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The most well-known, “A Jihad for Love,” spans 12 countries in nine languages to share the stories of LGBT Muslims.
The only Muslims in the House of Representatives, Rep. Andre Carson, D-Ind., have both advocated for gay rights.I was like, I didn't know there could be a place like this.” Sixty-three percent of the 2.75 million Muslims living in the U. are first-generation immigrants, according to the Pew Research Center, many of them coming from countries where same-sex relationships are punishable by law, and in countries such as Saudi Arabia and Sudan, even by death.For its LGBT congregants, the Light of Reform Mosque is a rare safe space. Many are just Muslims looking for a mosque that accepts all kinds.“They had contacted a number of imams, and no one would go and provide him his janazah services,” he said, referring to the Muslim body cleaning ritual. “I believe every person, no matter if I disagree with you or not, you have the right as a Muslim to have the proper spiritual [rites] and rituals provided for you.And whoever judges you, that will be Allah's decision, not me.” It’s one of the mantras he lives by in his work, even as others condemn him."We're actually out there doing something, making a difference in people's lives," he said. "Being an openly gay imam and having been identified as such, I do get a lot of feedback and also kickback, but that's OK,” he said.
“I think that when people are unfamiliar with things, they tend to have an emotional knee-jerk reaction to it." But Abdullah is firm in his belief that there has never been “one monolithic, isolated” formulation of Islam. It's just like reform and revival within Islam, about every 100, 150 years there have been these discussions and there have been people who have opposed the status quo on these issues,” he said.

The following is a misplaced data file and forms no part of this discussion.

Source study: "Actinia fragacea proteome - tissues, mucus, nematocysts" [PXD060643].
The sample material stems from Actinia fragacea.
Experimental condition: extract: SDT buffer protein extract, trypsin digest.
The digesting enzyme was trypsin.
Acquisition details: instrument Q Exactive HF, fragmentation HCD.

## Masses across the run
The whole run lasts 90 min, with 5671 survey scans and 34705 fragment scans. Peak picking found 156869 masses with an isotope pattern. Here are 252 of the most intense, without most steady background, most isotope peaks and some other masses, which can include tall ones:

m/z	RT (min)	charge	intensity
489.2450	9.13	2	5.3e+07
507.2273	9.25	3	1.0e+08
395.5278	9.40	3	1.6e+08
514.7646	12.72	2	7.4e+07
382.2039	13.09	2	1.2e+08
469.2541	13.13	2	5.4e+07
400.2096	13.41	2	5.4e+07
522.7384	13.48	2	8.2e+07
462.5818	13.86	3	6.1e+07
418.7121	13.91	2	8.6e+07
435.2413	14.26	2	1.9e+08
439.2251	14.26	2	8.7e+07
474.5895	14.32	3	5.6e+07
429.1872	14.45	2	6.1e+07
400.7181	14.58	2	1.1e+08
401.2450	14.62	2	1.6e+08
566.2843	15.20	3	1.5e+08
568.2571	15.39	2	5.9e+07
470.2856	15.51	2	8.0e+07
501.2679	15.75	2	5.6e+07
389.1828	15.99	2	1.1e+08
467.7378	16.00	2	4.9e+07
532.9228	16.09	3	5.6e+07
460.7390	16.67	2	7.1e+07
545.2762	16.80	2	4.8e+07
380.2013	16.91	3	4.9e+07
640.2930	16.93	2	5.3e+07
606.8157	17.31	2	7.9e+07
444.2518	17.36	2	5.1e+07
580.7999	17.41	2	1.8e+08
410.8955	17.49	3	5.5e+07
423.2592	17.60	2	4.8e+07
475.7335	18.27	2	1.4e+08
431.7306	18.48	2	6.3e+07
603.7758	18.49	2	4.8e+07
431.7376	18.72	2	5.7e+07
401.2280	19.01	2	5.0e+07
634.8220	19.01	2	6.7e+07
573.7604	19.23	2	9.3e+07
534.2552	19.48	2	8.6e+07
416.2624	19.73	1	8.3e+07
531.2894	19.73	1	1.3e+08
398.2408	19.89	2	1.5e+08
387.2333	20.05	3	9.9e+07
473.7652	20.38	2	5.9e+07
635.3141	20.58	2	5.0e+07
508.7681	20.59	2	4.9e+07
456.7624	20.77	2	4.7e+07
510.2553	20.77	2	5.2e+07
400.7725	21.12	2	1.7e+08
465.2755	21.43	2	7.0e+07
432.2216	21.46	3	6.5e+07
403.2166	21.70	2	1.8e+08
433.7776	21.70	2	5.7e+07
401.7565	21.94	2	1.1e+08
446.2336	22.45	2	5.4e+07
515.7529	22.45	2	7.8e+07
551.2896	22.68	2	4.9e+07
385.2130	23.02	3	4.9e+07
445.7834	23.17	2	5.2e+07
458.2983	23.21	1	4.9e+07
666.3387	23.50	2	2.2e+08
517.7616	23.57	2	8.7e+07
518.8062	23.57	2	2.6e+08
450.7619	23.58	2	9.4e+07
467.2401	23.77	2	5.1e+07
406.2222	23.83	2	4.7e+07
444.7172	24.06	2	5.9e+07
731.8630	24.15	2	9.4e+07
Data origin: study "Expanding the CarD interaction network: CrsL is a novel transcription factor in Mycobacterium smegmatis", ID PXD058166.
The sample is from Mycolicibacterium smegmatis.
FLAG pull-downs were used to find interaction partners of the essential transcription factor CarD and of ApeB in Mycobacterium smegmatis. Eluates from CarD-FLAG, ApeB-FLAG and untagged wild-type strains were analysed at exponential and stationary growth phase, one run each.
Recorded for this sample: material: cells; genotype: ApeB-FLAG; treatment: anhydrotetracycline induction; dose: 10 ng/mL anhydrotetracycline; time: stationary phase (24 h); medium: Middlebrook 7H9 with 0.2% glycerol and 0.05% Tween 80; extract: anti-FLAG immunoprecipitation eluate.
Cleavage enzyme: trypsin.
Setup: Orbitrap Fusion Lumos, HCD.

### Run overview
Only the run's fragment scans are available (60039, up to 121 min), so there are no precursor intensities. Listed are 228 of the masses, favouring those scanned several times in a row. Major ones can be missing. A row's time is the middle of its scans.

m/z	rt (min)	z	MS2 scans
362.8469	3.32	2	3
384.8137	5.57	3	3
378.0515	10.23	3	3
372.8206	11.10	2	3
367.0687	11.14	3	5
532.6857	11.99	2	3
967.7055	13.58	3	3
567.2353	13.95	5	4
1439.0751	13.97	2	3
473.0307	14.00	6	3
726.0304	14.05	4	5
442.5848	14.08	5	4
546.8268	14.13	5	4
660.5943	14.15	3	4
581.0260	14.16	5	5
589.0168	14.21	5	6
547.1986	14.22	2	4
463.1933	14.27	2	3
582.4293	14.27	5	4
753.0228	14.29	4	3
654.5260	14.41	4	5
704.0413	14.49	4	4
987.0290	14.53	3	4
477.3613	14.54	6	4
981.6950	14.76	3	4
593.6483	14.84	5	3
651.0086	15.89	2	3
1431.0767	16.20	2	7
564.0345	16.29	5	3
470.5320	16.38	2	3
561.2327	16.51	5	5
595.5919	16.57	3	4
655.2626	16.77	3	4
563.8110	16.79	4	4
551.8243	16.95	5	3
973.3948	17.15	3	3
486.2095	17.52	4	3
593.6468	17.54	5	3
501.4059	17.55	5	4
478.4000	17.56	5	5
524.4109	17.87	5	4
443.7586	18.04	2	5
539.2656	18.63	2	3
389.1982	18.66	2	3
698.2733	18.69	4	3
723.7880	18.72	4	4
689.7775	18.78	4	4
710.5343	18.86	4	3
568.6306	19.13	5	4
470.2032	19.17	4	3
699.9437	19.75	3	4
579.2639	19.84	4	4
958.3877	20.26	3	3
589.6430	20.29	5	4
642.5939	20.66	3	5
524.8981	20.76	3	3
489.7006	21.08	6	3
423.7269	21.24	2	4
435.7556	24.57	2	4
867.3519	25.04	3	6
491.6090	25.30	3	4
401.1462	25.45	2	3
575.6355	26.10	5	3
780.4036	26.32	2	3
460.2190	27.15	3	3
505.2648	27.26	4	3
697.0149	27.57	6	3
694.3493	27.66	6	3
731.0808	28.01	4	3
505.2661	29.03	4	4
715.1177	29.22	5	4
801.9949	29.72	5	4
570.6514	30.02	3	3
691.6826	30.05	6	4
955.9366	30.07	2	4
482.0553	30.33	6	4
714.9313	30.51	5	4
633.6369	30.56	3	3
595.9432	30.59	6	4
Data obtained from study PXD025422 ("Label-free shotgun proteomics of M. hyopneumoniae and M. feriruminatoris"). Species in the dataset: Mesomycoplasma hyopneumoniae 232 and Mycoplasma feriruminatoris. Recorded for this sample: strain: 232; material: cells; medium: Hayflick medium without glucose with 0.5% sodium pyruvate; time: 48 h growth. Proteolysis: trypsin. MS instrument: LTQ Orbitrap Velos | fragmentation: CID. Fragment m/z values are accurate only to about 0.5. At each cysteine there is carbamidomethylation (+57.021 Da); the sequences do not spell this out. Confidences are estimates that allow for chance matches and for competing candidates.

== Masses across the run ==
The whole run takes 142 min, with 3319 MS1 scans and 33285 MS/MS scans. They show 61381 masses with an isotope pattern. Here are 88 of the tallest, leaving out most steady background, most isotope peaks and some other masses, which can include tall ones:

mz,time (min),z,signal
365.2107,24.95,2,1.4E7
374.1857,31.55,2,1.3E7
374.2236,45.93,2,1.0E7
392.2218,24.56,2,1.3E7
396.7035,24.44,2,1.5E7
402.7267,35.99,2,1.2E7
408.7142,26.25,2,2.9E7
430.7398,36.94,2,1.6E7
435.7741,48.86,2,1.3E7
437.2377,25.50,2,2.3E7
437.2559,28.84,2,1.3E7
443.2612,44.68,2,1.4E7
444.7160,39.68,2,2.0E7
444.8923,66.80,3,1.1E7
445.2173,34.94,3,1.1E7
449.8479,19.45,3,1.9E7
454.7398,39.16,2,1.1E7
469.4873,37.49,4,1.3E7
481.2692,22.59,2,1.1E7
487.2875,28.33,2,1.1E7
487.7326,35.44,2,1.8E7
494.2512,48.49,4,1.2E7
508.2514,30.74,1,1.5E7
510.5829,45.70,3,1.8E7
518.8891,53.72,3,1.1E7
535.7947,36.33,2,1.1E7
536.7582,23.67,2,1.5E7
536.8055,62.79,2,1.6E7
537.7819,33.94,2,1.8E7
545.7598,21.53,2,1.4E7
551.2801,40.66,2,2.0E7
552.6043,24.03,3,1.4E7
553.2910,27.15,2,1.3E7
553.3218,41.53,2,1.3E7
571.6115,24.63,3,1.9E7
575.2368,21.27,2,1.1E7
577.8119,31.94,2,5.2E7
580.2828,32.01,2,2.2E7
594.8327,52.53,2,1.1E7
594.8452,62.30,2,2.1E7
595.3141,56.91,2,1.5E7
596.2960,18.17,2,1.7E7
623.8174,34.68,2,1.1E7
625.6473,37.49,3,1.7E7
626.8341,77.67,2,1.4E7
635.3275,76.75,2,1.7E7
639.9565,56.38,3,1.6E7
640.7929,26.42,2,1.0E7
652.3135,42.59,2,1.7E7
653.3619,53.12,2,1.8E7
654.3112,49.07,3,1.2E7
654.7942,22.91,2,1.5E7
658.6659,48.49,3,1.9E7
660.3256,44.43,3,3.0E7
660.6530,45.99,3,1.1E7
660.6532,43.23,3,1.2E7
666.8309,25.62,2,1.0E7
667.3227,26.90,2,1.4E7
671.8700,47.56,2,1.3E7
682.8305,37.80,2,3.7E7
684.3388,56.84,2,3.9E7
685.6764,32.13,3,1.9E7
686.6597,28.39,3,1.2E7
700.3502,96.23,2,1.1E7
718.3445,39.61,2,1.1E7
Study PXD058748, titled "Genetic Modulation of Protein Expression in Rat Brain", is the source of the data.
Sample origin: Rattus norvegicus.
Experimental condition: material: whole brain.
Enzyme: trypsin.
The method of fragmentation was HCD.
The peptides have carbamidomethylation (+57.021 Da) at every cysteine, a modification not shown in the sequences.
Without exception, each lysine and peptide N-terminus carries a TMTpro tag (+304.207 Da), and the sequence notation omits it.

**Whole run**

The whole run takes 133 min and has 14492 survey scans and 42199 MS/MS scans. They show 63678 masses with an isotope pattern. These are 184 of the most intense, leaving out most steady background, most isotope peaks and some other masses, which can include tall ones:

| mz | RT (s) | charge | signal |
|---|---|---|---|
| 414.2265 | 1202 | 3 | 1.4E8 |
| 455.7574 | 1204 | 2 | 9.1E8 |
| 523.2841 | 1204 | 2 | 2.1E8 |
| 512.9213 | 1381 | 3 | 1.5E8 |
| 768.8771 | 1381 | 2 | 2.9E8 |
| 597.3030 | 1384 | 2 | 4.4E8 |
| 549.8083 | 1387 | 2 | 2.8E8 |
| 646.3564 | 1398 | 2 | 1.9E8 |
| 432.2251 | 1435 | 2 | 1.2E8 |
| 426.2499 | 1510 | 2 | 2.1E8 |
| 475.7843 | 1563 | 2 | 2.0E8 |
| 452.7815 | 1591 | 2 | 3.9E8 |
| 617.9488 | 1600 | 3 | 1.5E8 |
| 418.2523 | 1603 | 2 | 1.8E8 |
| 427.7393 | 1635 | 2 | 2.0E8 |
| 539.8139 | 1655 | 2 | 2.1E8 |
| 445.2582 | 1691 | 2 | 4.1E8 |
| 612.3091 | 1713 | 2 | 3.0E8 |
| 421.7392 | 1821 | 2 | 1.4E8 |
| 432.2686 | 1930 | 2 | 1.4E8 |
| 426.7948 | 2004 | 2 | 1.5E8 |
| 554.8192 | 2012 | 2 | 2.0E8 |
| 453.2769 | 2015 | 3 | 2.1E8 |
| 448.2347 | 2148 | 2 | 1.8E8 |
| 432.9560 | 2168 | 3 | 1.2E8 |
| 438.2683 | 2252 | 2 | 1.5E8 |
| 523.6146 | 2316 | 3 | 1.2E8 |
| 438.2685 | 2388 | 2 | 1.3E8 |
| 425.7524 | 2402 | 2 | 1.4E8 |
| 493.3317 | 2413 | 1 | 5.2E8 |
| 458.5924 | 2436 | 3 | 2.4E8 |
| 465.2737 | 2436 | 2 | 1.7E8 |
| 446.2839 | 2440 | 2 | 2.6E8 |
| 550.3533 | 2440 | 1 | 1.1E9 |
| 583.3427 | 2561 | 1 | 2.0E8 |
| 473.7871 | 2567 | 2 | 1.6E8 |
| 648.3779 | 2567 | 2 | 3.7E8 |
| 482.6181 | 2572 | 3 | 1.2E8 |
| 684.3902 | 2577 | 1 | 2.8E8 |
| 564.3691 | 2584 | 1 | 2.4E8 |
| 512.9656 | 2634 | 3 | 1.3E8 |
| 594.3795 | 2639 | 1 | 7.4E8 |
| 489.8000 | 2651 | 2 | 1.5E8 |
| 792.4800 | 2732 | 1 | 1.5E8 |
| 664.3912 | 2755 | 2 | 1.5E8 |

"We do not limit people by their gender or their sexual orientation, or their particular aspect of being Muslim or non-Muslim,” he told America Tonight.
“They're there to worship." The mosque’s congregants are diverse and represent a wide range of cultures, religious upbringings and sexual orientations.
“The beautiful thing about God is that when you change your attitude, and say, 'God, I need some help,' and mean it sincerely, God is always there for you,” Abdullah told congregants one night during a regular sermon, known as a khutbah, at the Light of Reform Mosque in Washington, D. He serves as the imam and educational director of the mosque, which he helped form more than two years ago to be a safe space for values and practices that other mosques may eschew.
During his service, women and men kneel side-by-side and women are allowed to lead prayers – actions that have sparked controversy even among American Muslims.
And the coming independent film “Naz Maalik” follows two closeted American Muslim teens as they grapple with FBI surveillance. Last year, a gay-friendly mosque opened in Paris – Europe’s first.